A Teacher's Perspective on Teaching the Common Core

Getty Images/Kevork Djansezian

The Common Core State Standards will be fully implemented beginning in 2014-2015. As the implementation date nears schools, administrators, and teachers are preparing to make the transition from their current state standards to the Common Core Standards. This is not an easy task, particularly for teachers. Teachers have the largest responsibility in this transition. Many will not only have to revamp what they have taught, but also how they teach the material.

One of these teachers is Bobbie Faulkner. Bobbie has ten years of teaching experience in Oklahoma. She has taught kindergarten, second, fourth, and fifth grades in four different Oklahoma districts ranging from one of the largest urban districts to a small rural district. Bobbie has been a district teacher of the year and typically produces the some of the best standardized test scores in her district. She has been invited multiple times to provide professional development focusing on standardized testing to other districts around Oklahoma. She has spent a lot of time making the necessary transition to the Common Core.

I recently conducted a question and answer interview with Bobbie via email concerning the Common Core State Standards. The interview contains a lot of valuable information from a teacher’s perspective on the Common Core. She touches on several aspects that can be beneficial to other teachers as they go through this process.

Derrick Meador: How are the Common Core Standards in comparison to your state standards?

Bobbie Faulkner: The Oklahoma C3 Standards are set up to teach what the standard is. There may be a variety of methods in teaching a specific skill, but ultimately the skills get taught. Now the CCSS is designed to extend a student's thought process and take it to the next level. Adding in depth critical thinking, processing, and relation to life experiences. Essentially making each grade level's expectations harder than before. Even though most states have adopted the CCSS, it is supposed to make a transition easier if a student switches schools within the same state or another state. Still every school is different and teaching styles throughout are very diverse. With a broad spectrum and without a set curriculum, I believe there will be gaps on what "should" be taught.

DM: How have you made the transition to the Common Core in your classroom?

BF: I have been transitioning for the past few years in the classroom. It has been a harder transition than I anticipated. I have incorporated writing into every subject that I teach. I have integrated and crossed curriculums, by bringing in supplemental material that pulls in whatever subjects we are discussing. I have used nonfiction materials as my main source of teaching writing versus the ordinary prompts using creative imagination. I have found educational websites that have been linked to the CCSS and am using them to my advantage and as often as I can. I am constantly thinking and searching new and innovative materials to incorporate into my lessons. Having a lower academic class was harder, because there were so many academic holes that put a damper on the skills needed for my particular grade that those gaps had to be filled. It was a lot of extra work to pull material to help fill those gaps, plus change the way the lessons are taught to meet those in the CCSS.

DM: What has been the most difficult part of the transition to the Common Core?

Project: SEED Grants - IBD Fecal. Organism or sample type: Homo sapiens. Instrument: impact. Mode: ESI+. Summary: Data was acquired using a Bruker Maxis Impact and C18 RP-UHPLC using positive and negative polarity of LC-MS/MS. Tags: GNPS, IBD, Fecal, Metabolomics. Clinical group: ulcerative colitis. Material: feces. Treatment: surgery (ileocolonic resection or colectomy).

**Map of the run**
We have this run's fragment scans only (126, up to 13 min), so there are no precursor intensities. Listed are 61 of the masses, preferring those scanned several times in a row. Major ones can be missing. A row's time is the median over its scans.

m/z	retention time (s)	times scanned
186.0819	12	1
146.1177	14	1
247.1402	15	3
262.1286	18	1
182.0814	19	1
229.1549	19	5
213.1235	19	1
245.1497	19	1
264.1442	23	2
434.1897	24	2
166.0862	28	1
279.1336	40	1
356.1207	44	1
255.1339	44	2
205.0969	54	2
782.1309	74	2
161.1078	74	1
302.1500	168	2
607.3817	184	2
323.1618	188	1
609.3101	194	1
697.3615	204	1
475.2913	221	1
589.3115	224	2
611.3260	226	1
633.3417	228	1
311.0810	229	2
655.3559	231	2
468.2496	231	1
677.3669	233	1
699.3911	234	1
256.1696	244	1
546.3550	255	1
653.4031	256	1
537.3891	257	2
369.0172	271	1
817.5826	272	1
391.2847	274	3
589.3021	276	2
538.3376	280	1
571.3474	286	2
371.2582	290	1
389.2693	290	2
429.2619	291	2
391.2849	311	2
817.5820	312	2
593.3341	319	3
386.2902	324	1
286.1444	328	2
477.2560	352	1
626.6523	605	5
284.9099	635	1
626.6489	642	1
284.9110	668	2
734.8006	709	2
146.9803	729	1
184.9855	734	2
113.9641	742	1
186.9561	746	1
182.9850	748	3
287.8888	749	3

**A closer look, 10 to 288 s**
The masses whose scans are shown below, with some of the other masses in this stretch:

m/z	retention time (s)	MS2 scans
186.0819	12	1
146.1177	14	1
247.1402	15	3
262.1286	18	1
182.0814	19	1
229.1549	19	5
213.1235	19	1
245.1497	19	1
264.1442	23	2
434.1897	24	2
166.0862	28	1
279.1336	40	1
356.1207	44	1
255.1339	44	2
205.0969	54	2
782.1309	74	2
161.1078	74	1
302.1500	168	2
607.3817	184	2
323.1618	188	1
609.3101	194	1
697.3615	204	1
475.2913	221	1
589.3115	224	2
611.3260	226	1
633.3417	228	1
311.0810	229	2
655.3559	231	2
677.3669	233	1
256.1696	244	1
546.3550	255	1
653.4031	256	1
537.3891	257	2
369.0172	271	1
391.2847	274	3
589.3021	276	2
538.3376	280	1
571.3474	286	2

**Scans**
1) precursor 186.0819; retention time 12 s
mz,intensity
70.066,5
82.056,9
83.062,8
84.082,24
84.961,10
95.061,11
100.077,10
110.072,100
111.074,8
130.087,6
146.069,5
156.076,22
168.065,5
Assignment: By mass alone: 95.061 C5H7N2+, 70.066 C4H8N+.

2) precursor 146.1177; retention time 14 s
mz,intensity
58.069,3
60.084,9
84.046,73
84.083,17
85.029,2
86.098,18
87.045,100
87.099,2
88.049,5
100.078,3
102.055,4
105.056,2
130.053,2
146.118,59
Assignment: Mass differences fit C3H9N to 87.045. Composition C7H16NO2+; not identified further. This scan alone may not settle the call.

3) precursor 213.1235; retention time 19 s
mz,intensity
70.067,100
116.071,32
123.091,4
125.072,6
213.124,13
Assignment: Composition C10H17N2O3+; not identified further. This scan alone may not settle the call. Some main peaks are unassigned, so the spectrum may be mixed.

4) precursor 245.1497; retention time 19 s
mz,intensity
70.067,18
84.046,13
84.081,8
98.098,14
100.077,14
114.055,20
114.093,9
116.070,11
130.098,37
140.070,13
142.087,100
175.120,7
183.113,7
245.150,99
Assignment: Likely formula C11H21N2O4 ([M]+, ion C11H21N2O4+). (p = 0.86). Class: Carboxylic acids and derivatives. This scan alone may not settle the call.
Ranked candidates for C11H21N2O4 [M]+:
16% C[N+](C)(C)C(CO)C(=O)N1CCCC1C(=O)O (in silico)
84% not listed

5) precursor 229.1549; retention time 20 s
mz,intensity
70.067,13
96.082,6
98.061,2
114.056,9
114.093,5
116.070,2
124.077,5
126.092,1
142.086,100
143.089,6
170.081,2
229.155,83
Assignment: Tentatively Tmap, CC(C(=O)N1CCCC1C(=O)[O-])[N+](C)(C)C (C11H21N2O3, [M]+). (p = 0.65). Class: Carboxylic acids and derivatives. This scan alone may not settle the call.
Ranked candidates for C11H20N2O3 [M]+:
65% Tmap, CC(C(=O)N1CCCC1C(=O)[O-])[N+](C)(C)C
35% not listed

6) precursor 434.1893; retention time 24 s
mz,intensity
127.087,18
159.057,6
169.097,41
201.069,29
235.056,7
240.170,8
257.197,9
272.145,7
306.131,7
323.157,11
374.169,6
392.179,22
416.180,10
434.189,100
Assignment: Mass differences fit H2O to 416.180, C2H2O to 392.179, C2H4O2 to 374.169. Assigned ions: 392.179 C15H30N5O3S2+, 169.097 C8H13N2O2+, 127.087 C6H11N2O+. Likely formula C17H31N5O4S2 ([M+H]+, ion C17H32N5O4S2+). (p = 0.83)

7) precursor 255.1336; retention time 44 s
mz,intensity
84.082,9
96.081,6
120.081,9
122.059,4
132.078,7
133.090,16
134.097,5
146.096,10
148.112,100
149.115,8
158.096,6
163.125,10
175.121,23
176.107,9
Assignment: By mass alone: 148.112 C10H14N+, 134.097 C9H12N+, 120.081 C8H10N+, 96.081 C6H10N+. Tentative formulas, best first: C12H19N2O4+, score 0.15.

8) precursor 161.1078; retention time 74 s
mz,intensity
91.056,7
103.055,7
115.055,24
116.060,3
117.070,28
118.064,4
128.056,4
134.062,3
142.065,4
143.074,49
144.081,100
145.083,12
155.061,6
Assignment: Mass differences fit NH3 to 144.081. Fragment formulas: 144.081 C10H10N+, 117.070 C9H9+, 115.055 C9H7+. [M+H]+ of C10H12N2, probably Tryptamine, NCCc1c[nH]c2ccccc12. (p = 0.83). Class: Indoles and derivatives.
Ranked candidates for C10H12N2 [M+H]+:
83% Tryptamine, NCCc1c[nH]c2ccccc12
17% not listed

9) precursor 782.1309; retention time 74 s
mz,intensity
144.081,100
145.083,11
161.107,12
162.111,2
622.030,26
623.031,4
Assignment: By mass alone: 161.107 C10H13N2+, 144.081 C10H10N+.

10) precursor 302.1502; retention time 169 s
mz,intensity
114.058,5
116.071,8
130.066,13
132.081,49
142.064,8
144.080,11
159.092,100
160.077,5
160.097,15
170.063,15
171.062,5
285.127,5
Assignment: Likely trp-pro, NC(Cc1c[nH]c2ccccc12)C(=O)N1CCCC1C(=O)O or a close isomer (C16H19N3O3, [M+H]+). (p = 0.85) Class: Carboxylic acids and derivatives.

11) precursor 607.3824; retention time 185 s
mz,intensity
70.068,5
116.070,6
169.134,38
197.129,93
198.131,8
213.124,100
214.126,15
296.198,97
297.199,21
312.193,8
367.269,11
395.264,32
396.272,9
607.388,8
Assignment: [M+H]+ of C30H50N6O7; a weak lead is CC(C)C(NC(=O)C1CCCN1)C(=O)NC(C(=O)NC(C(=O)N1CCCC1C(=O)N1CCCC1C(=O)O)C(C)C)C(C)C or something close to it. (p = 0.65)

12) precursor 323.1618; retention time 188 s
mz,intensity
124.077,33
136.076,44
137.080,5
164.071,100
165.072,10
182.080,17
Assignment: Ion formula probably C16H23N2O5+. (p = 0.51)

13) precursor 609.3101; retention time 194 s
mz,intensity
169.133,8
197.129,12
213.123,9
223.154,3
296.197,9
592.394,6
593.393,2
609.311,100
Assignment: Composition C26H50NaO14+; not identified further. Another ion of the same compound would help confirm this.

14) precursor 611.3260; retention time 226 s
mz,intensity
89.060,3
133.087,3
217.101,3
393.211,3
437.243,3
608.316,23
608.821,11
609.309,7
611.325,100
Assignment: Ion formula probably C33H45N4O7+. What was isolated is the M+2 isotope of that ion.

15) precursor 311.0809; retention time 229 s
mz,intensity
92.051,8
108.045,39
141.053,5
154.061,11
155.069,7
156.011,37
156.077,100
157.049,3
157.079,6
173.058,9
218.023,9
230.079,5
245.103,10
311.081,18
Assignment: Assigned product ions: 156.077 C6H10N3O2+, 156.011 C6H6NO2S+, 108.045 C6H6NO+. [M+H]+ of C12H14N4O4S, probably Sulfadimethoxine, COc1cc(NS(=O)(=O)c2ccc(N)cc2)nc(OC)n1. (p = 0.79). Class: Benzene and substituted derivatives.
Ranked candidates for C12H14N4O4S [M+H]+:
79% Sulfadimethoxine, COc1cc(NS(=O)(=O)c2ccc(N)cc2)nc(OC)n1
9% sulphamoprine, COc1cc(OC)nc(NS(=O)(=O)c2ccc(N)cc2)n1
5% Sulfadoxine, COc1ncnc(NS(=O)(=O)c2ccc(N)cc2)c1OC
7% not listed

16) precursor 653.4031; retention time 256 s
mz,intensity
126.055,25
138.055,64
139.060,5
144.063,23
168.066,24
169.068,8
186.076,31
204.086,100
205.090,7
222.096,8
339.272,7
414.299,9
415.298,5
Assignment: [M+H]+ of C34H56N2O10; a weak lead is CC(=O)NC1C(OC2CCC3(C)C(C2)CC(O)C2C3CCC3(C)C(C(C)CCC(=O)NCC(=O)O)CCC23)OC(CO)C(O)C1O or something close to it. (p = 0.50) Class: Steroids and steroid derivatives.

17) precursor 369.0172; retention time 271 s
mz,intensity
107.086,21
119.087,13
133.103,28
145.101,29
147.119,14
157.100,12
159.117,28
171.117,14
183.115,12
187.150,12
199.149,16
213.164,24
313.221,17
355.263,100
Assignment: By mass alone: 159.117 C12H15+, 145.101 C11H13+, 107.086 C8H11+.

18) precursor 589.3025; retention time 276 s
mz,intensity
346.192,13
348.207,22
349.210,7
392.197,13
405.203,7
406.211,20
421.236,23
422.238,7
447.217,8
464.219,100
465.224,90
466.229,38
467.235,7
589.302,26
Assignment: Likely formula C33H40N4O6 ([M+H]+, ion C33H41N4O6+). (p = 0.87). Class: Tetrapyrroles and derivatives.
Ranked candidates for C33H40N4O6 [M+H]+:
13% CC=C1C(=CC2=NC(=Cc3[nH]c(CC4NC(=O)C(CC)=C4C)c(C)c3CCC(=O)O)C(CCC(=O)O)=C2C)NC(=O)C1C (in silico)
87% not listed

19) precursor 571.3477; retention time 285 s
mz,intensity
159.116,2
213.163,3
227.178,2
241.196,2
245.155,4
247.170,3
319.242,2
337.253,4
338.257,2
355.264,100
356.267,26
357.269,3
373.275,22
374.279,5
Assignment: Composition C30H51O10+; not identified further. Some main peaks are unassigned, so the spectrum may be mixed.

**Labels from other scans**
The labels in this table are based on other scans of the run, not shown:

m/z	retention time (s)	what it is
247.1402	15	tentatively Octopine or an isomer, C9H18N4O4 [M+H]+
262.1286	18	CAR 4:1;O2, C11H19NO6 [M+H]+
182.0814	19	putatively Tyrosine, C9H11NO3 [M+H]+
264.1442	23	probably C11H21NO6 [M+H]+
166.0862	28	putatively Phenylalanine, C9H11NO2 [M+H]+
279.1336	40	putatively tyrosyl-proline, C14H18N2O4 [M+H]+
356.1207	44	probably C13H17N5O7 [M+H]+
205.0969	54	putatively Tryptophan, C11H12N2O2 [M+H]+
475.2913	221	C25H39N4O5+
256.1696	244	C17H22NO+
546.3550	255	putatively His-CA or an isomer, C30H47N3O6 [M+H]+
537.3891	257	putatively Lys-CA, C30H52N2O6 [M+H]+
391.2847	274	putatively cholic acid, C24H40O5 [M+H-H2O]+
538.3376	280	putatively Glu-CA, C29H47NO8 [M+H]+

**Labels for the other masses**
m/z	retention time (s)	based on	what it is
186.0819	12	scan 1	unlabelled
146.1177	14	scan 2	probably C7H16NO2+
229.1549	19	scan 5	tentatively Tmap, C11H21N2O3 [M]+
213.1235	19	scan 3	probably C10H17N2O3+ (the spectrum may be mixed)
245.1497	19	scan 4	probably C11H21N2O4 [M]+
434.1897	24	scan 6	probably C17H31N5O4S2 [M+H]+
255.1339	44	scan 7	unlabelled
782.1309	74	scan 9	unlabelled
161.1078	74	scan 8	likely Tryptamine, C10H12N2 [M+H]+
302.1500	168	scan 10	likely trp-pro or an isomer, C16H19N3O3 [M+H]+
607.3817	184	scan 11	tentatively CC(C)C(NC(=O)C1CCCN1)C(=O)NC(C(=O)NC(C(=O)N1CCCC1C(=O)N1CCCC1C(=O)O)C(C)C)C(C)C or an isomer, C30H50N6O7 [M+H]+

BF: Writing everything! It gets extremely tedious teaching writing, explaining how to write analytically and analyzing things from other perspectives other than their own. Trying to make them see outside the box and do more critical thinking is a hard concept to teach. Plus as a teacher, grading all the differences in writing can get frustrating. Rubrics have become my best friend in writing. Also, just the unknowing of what is to come. As teachers, we are still not sure how these assessments will be set up. There are samples available, but they are just that. Each subject area is exceedingly broad.

DM: How have your students responded to the Common Core type lessons?

BF: At first it was a battle. They would complain just at the thought of trying something that was not "normal" to their traditional way of learning. Once we started with baby steps, and I introduced it, it has become somewhat easier, but some are still not huge fans of the extensive writing and the complexity that comes along with each subject area. With all the skills getting harder and more advanced, it puts a great deal of pressure on the students. Some have a hard time understanding why we have to do the change. Some have a mind set that if they do not understand and grasp something immediately, they give up and refuse to try and build those skills up because it is not normal for them.

DM: How do you think the Common Core will affect the next generation of students?

BF: Ultimately, the students will be gaining knowledge and information at a younger age. So the goal is to better prepare them for college and future life long careers. As a parent, I like the strict guidelines increasing my child's academic wellness over the years. I like the idea that my child will be writing more and explaining their thought process in depth. I like that the use of technology will be incorporated into the classrooms more regularly using innovative items and extending their understanding of why things happen the way they do, or why they are they are. However, with the guidelines changing so drastically that some students are not going to progress at the rate that Common Core believes that they should. More students will be retained at least once and possibly more, therefore, making them older for each class after that. I feel that the high school drop out rate will increase as these standards are put into place. Students will have a great amount of pressure and stress with the multiple yearly assessments. It will be too much for some students to handle. The increased drop out rate will hurt those students from attaining their high school diploma and possibly any chance to attend college to better their future.